1. In The “Nature of Prejudice”, Gordon Allport proposes that prejudice can escalate from verbal abuse to genocide. Show how his analysis applied to the Holocaust.
  2. Locate and read children’s books from the era like The Poisonous Mushroom to analyze how prejudice was taught to impressionable children at home and in school.
  3. Analyze and document the use of propaganda to spread antisemitism through film, print, and other media in Germany, Hungary, or other European countries, starting in the 1920-ies.
  4. Determine why and how the Versailles treaty, which ended the First World War, contributed to the rise of Nazism at first and to the Holocaust later.
  5. Trace and account for the steadily growing violence from the time Hitler was appointed Chancellor of Germany until his death.
  6. Research the Hitler Youth Movement and the League of German Girls to learn the methods used to capture their hearts, minds, and allegiances.
  7. The Wannsee Conference spelled out the “Final Solution”. Research the testimonies and documents of this conference. What were the results of this meeting?
  8. Explain the actions and “contributions” of the Hungarian police and Arrow Cross troops, along with the German Gestapo and SS troops, to the “Final Solution”.
  9. Research the actions of the people and governments of the Scandinavian nations of Finland, Denmark and Norway, as they related to antisemitism and the “Final Solution”.
  10. Analyze how the Nazis prepared and utilized slave labor to keep their weapon and ammunition factories going.
  11. Analyze the actions, effectiveness, and fate of Raoul Wallenberg, a Swedish diplomat, who saved thousands of people from the Hungarian and German Nazis in 1944 and 1945.
  12. Kurt Gerstein was an SS officer who developed a conscience and began taking notes while delivering Zyklon B to death camps. Learn what happened to him and to his notes.
  13. Find the testimonies of liberators using sources like The Liberation of the Nazi Concentration Camps: Eyewitness Accounts of the Liberators, Chamberlin, B. and Feldman, M., eds.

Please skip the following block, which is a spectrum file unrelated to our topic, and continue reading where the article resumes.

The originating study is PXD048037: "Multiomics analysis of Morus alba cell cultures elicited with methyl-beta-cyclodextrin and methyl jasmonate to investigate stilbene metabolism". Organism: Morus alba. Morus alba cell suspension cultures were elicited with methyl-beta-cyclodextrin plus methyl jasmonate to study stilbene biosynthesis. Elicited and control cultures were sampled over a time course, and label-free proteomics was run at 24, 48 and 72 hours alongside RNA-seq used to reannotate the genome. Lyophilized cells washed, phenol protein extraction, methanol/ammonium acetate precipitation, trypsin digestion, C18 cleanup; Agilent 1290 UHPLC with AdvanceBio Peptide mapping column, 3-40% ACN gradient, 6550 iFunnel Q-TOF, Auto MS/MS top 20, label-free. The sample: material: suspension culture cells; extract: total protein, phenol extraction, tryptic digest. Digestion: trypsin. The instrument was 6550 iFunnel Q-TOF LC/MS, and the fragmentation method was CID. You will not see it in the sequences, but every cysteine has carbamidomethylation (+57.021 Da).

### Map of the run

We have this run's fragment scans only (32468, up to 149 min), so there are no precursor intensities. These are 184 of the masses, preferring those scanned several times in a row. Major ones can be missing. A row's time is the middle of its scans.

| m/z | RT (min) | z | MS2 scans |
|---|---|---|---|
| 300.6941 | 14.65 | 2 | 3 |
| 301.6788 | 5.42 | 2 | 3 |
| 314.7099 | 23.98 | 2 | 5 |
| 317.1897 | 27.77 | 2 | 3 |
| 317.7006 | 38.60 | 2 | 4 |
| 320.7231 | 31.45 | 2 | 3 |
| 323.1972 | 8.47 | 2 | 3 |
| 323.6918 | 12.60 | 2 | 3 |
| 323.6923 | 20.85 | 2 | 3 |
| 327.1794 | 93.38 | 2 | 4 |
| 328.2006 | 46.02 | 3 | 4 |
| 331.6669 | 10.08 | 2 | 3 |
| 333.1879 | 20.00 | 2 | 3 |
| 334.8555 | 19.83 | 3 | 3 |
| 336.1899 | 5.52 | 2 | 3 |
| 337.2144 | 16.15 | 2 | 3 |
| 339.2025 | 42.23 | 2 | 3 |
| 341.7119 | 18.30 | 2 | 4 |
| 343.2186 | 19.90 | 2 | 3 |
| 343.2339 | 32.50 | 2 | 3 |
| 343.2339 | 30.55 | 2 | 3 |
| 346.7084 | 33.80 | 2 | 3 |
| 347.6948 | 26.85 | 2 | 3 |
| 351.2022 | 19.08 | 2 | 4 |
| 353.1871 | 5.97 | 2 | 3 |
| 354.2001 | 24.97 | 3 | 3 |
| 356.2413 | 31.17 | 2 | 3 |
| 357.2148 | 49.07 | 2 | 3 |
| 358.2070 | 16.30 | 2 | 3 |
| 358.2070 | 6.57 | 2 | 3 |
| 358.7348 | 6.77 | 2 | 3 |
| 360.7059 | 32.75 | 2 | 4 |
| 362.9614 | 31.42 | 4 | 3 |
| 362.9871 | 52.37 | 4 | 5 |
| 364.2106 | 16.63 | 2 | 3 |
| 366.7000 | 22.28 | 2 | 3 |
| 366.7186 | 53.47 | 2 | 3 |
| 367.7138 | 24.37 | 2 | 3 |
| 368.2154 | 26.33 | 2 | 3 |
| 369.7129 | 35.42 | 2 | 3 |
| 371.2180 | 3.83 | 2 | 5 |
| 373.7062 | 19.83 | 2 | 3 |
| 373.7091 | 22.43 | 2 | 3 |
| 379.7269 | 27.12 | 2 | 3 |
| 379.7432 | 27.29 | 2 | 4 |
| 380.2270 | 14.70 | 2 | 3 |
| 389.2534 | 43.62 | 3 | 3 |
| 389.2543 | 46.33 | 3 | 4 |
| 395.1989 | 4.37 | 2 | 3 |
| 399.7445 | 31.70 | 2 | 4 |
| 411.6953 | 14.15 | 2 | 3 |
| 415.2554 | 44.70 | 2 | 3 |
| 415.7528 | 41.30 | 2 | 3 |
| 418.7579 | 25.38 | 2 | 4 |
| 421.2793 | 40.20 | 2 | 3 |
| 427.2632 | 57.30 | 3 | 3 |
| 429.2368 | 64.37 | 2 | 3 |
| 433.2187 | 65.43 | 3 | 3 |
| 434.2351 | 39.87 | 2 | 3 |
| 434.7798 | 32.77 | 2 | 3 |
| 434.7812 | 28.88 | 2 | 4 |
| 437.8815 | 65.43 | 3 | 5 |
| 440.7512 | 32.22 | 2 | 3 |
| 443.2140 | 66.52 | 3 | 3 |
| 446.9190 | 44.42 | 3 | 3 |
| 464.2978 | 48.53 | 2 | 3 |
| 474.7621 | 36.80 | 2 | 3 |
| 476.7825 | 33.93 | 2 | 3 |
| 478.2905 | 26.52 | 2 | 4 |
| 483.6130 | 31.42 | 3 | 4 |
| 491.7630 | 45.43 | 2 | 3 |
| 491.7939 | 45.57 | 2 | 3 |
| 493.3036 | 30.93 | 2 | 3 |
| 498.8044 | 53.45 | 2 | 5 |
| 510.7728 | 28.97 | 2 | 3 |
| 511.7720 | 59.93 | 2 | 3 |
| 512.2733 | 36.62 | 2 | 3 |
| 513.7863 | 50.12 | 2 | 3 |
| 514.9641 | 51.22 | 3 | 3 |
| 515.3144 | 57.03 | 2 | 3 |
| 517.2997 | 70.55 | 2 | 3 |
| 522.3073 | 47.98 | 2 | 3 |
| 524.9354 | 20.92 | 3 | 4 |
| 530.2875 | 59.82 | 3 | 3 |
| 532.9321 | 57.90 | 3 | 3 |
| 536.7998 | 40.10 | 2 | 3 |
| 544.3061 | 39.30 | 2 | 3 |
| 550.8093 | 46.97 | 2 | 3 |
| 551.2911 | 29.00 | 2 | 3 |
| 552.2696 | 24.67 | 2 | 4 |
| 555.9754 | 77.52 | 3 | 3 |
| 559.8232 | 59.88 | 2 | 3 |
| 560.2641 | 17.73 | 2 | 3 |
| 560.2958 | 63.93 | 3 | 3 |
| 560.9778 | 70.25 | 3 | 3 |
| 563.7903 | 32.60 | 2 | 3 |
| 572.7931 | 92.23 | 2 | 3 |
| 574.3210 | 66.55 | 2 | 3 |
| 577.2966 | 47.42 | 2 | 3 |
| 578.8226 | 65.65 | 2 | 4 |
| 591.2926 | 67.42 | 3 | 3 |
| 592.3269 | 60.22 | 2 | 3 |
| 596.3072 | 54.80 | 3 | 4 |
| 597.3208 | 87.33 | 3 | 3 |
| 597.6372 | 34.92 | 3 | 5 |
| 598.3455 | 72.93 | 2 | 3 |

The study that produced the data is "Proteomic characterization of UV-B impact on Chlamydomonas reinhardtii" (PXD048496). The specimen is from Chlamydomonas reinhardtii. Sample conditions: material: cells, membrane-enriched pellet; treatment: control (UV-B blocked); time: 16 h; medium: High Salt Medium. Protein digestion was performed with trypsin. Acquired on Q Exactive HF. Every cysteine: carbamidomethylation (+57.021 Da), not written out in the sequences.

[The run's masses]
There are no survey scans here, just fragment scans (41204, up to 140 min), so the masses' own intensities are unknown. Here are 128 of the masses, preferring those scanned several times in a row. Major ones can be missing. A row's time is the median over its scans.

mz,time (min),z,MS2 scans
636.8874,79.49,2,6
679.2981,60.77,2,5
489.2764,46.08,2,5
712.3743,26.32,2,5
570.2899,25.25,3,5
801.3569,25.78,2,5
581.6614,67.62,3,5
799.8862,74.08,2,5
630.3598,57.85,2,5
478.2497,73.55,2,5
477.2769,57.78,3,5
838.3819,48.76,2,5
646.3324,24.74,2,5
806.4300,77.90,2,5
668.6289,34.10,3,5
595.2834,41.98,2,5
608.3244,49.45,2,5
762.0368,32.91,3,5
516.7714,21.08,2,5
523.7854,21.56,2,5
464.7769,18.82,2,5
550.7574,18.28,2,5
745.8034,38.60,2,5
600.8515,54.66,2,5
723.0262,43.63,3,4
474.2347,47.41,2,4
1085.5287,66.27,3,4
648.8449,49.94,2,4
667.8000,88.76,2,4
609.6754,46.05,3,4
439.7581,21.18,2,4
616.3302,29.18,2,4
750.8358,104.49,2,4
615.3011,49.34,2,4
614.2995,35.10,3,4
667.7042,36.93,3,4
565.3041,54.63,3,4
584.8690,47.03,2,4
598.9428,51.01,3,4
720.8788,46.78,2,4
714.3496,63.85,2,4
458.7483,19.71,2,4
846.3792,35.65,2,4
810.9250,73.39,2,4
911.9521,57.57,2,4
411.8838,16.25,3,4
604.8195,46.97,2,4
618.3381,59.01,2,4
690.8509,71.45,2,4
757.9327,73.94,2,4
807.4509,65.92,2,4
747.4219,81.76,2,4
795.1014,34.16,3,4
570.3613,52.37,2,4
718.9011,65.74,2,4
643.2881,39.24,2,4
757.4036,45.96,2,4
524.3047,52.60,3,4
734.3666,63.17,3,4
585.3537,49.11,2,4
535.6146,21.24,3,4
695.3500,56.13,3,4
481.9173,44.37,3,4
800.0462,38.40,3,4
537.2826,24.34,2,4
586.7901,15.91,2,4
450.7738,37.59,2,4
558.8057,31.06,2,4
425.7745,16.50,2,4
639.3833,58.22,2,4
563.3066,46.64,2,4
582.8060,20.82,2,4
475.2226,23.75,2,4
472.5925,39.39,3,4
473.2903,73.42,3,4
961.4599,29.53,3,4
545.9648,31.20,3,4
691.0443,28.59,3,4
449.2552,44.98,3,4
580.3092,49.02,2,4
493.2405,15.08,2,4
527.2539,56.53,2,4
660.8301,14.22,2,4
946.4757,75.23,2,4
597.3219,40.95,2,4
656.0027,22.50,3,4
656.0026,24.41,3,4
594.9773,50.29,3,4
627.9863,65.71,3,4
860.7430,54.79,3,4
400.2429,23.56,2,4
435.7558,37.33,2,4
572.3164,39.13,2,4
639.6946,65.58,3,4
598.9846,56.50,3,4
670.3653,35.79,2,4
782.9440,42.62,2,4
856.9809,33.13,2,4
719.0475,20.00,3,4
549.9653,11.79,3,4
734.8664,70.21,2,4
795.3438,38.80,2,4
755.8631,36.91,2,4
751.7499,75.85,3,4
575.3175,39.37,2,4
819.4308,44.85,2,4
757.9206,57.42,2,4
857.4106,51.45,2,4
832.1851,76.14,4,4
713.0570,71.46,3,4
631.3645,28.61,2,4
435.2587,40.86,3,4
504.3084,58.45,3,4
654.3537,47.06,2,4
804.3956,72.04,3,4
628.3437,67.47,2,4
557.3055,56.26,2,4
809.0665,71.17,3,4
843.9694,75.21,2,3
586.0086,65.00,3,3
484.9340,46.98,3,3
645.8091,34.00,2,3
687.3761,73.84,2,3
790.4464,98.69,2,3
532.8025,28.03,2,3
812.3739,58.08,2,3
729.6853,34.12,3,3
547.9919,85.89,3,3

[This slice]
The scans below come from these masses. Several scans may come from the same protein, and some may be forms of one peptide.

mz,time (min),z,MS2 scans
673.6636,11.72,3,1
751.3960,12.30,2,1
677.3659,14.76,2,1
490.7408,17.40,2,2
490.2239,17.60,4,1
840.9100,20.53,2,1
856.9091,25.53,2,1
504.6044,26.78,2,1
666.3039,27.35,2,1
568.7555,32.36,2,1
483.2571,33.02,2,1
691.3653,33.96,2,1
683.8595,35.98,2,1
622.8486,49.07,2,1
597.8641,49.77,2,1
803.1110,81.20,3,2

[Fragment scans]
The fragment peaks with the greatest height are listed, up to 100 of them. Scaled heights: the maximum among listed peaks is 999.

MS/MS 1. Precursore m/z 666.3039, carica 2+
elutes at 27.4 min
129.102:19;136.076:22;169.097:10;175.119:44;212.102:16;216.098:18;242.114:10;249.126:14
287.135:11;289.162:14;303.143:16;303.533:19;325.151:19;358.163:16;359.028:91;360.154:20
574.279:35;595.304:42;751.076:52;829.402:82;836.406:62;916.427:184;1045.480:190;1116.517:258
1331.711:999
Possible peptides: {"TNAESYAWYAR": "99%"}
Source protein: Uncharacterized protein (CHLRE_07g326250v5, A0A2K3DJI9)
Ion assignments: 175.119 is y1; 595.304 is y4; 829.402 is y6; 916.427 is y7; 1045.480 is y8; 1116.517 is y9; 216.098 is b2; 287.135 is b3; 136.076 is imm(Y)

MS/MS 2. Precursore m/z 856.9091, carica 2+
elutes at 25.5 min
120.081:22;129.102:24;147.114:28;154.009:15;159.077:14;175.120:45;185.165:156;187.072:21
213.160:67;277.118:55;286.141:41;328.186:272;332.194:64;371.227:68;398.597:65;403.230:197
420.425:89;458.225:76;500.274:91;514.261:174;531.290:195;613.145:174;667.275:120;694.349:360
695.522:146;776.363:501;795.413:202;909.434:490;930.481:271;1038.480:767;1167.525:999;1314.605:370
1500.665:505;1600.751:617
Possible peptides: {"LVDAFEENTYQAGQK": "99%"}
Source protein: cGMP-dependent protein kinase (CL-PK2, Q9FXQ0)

14. Research the writings — journals, diaries, biographies, autobiographies — of other victims to learn about the period and to find any qualities/similarities in their stories or character that may have helped their odds of survival.
  15. Find themes of violence and racism in schools today. What happened in Columbine High School. Why?

Footnote to “A Mother’s Shoah” by the author’s son, Steven Kingsley

I found my mother’s diary letter among her belongings, upon her death in 1990. Reading about her survival in Auschwitz and as a slave laborer in a Nazi weapons plant made me cringe. It also made me and my family stronger. I translated it and had our children, Judy and Mark edit, proofread and narrate it. We’ve created an illustrated printed book as well as a number of electronic versions, both narrated and non-narrated on CD-ROM, for computers and WebTV type devices.

This work is based on the faithful translation of the original diary. Photographs from the U.S. National Archives, images of paintings from David Olere and images of pages from the diary itself are interspersed with the text, to add visual impact. David Olere was a survivor too, who as a Sonderkommando in Auschwitz-Birkenau was made to cremate the dead bodies coming out of the gas chambers.

The book’s prologue sets the background on the first page, followed by the Table of Contents and events in a chronological order. This gives the book and the electronic versions a very easy to follow, unified structure. In fact, the layout is the result of a design to combine the literary book format with the hypertext based web page format. The “Credits, Copyrights and Links” page at the end even lists or connects directly to similar web sites, adding a truly interactive, worldwide dimension. There is a CD and Web browser guide as well on the last page of the printed book.

Our aim in publishing “A Mother’s Shoah” is simple. We want to make sure that every one of us stands up and says, when confronted with any kind of organized cruelty and inhumanity: